Unbelievable! ‘Daddio’ Reveals the Worst Cab Ride Ever – More Terrifying Than Hell?

Given the current culture of division and discord, the art of conversation has become a casualty. This unfortunate reality is reflected in the dialogues of movies, which often come across as explanatory, superficial, or pretentious. The movie “Daddio” attempts to bring back the importance of verbal dialogue, featuring two characters with contrasting life experiences confined to a yellow cab. The movie stars Sean Penn and Dakota Johnson, with one of them playing the role of a taxi driver.

Johnson’s character, an elegant computer programmer returning to JFK airport in New York from a trip to visit her older sister in Oklahoma, interacts with Penn’s character, Clark, a talkative, opinionated, and street-smart taxi driver. Clark, who has been married twice, shares his thoughts about the world and the complicated love life of his passenger throughout their journey. As Johnson’s character reveals pieces of her life, she reciprocates with insightful responses, trying to unravel Clark’s character.

Christy Hall, the writer and director, originally wrote the scenario as a stage play, and allows for extended dialogues in the movie. At times, the taxi isn’t even moving. Even during silent moments, there is an ongoing exchange as Johnson’s character nervously responds to a lover’s persistent sexting. This unseen lover becomes another topic for Clark’s speculations about male-female dynamics, as he observes the rearview mirror.

While watching “Daddio,” you won’t be on edge worrying about an unexpected or explosive event happening between the chauvinistic driver and the intelligent yet vulnerable female passenger, as she is capable of taking care of herself, as frequently noted by Clark. This lack of suspense is the movie’s weak point. The movie is less about a complex conversation between strangers and more about a writer’s calculated construction to bridge a cultural gap between genders. Hall is so focused on staging a climactic moment that overturns stereotypes and prompts emotional revelations that the natural flow and development of the story is sacrificed.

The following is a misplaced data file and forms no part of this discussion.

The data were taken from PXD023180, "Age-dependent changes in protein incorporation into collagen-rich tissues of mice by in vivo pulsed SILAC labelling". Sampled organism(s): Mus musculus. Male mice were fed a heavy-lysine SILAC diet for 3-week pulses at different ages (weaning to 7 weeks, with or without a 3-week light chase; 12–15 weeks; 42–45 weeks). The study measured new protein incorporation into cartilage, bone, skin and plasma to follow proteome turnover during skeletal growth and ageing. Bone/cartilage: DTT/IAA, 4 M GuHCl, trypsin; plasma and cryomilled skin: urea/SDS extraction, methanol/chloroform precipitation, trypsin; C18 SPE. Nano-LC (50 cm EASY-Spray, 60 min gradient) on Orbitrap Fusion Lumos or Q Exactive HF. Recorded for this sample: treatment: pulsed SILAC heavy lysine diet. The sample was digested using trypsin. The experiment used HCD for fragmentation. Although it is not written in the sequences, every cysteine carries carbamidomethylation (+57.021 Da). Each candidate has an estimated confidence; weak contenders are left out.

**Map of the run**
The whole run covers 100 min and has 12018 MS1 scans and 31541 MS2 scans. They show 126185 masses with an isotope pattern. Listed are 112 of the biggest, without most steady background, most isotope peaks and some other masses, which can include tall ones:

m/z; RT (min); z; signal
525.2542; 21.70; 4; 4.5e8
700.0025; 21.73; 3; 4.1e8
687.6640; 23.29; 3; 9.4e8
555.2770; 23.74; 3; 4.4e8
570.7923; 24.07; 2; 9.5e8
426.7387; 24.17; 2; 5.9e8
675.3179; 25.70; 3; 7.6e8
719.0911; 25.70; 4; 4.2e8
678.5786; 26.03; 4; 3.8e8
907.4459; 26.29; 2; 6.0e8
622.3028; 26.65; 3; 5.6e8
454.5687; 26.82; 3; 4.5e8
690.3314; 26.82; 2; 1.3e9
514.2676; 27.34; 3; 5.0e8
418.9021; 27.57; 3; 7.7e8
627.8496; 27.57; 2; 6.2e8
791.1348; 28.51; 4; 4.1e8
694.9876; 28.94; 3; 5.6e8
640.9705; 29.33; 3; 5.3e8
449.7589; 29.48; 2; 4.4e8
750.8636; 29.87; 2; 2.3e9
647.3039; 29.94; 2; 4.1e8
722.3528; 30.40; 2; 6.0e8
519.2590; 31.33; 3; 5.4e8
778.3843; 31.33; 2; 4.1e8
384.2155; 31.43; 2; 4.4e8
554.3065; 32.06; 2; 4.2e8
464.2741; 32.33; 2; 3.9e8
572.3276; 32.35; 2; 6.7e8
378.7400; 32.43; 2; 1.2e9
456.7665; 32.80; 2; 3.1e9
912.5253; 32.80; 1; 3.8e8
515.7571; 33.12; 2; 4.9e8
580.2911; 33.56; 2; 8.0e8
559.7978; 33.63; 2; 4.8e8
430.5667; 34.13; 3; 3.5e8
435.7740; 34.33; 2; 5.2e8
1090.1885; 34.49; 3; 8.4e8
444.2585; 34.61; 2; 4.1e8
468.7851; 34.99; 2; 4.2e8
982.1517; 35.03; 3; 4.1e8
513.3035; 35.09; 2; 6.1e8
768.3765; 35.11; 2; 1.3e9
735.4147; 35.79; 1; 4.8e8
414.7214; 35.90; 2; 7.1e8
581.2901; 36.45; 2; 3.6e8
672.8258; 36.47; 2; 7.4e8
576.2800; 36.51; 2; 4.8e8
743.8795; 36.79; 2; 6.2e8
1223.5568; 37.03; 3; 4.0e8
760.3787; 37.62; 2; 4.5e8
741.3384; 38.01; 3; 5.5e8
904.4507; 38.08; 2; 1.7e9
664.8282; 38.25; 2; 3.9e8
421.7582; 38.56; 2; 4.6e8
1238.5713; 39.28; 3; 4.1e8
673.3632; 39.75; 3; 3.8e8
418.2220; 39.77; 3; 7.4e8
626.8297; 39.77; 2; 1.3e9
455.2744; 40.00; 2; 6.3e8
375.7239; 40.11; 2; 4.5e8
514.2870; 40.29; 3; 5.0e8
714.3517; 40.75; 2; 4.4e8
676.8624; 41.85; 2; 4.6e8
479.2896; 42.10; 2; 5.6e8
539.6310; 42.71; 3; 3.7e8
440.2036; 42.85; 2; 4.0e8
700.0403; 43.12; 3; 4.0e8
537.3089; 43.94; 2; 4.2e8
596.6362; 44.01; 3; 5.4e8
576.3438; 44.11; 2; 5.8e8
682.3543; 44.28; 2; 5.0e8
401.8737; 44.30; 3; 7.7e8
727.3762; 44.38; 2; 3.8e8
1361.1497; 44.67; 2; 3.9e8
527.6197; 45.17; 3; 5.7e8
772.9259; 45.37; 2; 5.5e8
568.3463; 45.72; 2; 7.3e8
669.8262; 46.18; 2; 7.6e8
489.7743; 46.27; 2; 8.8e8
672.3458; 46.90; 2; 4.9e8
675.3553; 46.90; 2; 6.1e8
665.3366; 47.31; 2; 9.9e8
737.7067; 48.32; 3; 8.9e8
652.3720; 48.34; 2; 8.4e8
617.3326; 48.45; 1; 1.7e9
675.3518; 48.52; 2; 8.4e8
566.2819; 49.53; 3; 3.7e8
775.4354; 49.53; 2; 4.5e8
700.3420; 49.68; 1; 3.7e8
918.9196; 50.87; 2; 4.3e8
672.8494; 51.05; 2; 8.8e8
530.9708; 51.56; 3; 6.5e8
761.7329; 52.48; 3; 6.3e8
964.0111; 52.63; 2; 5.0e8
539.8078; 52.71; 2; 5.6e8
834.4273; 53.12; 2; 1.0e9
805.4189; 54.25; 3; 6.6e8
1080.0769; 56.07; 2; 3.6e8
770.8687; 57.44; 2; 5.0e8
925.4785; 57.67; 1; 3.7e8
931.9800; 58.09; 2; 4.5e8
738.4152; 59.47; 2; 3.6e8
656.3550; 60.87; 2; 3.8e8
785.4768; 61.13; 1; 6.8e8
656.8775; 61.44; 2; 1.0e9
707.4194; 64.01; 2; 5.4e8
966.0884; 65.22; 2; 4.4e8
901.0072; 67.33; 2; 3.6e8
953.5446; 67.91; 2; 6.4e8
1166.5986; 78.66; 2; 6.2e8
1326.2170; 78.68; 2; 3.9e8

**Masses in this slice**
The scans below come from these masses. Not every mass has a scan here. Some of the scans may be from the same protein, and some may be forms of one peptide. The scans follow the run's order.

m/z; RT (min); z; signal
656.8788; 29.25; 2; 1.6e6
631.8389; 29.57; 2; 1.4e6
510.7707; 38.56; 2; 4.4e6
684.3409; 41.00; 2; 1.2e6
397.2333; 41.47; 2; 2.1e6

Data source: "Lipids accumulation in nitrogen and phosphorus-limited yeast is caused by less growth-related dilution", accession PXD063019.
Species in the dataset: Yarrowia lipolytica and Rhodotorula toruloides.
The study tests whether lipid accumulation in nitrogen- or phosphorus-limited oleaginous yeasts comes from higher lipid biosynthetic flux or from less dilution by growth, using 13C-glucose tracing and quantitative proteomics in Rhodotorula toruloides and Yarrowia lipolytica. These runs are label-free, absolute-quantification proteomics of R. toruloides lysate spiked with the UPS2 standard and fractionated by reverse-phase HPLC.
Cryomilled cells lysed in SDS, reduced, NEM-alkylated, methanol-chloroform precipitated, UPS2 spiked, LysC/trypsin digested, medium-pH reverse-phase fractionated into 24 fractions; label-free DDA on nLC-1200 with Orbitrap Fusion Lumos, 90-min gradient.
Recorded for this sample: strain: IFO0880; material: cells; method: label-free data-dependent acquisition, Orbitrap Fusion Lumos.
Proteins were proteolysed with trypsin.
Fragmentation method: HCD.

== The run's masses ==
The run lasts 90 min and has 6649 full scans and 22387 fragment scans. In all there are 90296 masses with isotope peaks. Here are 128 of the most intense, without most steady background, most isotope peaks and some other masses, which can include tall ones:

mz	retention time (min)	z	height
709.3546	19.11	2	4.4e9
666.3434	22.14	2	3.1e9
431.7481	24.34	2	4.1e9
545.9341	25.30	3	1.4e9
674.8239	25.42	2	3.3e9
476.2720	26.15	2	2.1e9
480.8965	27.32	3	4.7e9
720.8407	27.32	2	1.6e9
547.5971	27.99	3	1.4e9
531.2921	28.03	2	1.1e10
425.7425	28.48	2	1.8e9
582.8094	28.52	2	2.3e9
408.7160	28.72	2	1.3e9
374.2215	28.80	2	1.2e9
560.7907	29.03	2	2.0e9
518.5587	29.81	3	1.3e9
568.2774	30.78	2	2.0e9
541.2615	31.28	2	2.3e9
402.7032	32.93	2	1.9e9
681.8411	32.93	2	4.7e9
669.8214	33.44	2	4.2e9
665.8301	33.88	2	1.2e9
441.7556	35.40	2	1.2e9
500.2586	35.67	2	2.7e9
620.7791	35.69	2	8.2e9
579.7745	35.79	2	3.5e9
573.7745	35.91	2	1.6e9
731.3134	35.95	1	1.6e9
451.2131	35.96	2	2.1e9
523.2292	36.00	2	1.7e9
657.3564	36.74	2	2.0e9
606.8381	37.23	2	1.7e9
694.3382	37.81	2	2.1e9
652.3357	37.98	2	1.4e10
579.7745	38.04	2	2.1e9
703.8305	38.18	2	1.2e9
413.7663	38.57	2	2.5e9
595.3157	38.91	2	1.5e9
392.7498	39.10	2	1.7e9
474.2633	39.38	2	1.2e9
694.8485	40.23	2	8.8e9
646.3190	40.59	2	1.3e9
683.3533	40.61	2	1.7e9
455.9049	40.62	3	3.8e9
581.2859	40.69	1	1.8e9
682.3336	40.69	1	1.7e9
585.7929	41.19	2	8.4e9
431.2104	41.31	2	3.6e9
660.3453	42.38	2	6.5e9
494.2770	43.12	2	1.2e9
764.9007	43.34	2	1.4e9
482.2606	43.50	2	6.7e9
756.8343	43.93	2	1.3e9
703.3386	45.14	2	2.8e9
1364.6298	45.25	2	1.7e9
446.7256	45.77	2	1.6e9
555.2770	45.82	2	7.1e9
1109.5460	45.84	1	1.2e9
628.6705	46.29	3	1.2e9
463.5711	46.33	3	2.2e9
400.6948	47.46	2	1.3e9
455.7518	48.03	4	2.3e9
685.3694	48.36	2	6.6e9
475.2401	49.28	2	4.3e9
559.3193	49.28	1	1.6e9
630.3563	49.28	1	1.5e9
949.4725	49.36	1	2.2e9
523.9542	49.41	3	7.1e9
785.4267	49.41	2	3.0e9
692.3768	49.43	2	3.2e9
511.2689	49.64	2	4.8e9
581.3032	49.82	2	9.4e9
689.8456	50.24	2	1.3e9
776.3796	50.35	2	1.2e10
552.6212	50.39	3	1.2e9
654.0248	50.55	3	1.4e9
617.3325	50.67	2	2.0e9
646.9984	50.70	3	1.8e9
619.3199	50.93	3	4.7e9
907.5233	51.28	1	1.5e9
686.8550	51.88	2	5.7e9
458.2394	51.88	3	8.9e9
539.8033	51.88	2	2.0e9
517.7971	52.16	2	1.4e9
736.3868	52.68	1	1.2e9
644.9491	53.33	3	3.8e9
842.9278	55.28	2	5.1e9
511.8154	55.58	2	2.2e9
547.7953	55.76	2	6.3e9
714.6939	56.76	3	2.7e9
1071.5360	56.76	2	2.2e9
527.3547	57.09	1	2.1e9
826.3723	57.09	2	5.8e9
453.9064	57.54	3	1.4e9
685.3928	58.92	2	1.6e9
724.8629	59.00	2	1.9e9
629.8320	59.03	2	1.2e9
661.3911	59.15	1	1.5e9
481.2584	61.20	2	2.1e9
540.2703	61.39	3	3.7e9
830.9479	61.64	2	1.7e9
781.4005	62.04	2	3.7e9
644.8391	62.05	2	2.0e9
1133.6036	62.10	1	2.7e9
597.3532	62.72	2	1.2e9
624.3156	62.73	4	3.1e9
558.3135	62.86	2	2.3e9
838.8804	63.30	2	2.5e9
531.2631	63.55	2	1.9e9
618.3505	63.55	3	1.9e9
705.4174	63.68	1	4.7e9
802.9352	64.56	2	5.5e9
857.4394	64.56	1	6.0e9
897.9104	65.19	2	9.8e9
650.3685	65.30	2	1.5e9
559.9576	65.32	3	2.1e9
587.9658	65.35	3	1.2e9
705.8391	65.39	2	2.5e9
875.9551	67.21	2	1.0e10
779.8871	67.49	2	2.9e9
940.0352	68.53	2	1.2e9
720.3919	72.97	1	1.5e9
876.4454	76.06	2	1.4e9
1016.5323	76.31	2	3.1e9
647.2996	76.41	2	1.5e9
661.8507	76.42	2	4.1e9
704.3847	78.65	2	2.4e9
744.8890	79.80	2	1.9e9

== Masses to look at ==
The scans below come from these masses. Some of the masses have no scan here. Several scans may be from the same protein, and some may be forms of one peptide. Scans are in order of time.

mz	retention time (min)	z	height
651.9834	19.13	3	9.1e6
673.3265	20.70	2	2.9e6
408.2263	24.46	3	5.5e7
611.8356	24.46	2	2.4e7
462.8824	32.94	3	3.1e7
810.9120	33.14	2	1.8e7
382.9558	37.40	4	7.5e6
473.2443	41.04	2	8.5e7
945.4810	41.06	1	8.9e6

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The challenge for Hall in her directorial debut is to extract the maximum potential from just two characters and a single setting. This is probably why Jim Jarmusch opted for diversity in his 1991 taxi-themed movie “Night on Earth,” presenting five distinct narratives. That movie effectively conveyed a tangible sense of time and place.

In contrast, “Daddio” is less confident in its visual presentation and pacing. Despite having an experienced cinematographer, Phedon Papamichael, on board, Hall chooses an overly polished studio aesthetic that suggests complete control rather than an unpredictable atmosphere. There’s nothing wrong with a movie clearly filmed on a set, but the rehearsed elegance of Johnson and the effortless confidence of Penn make them appear more like the faces of a commercial for a fragrance called “Common Ground” rather than relatable characters. At times, it feels like they are not even in the same car, resulting in “Daddio” feeling like a protected environment when it requires an element of risk.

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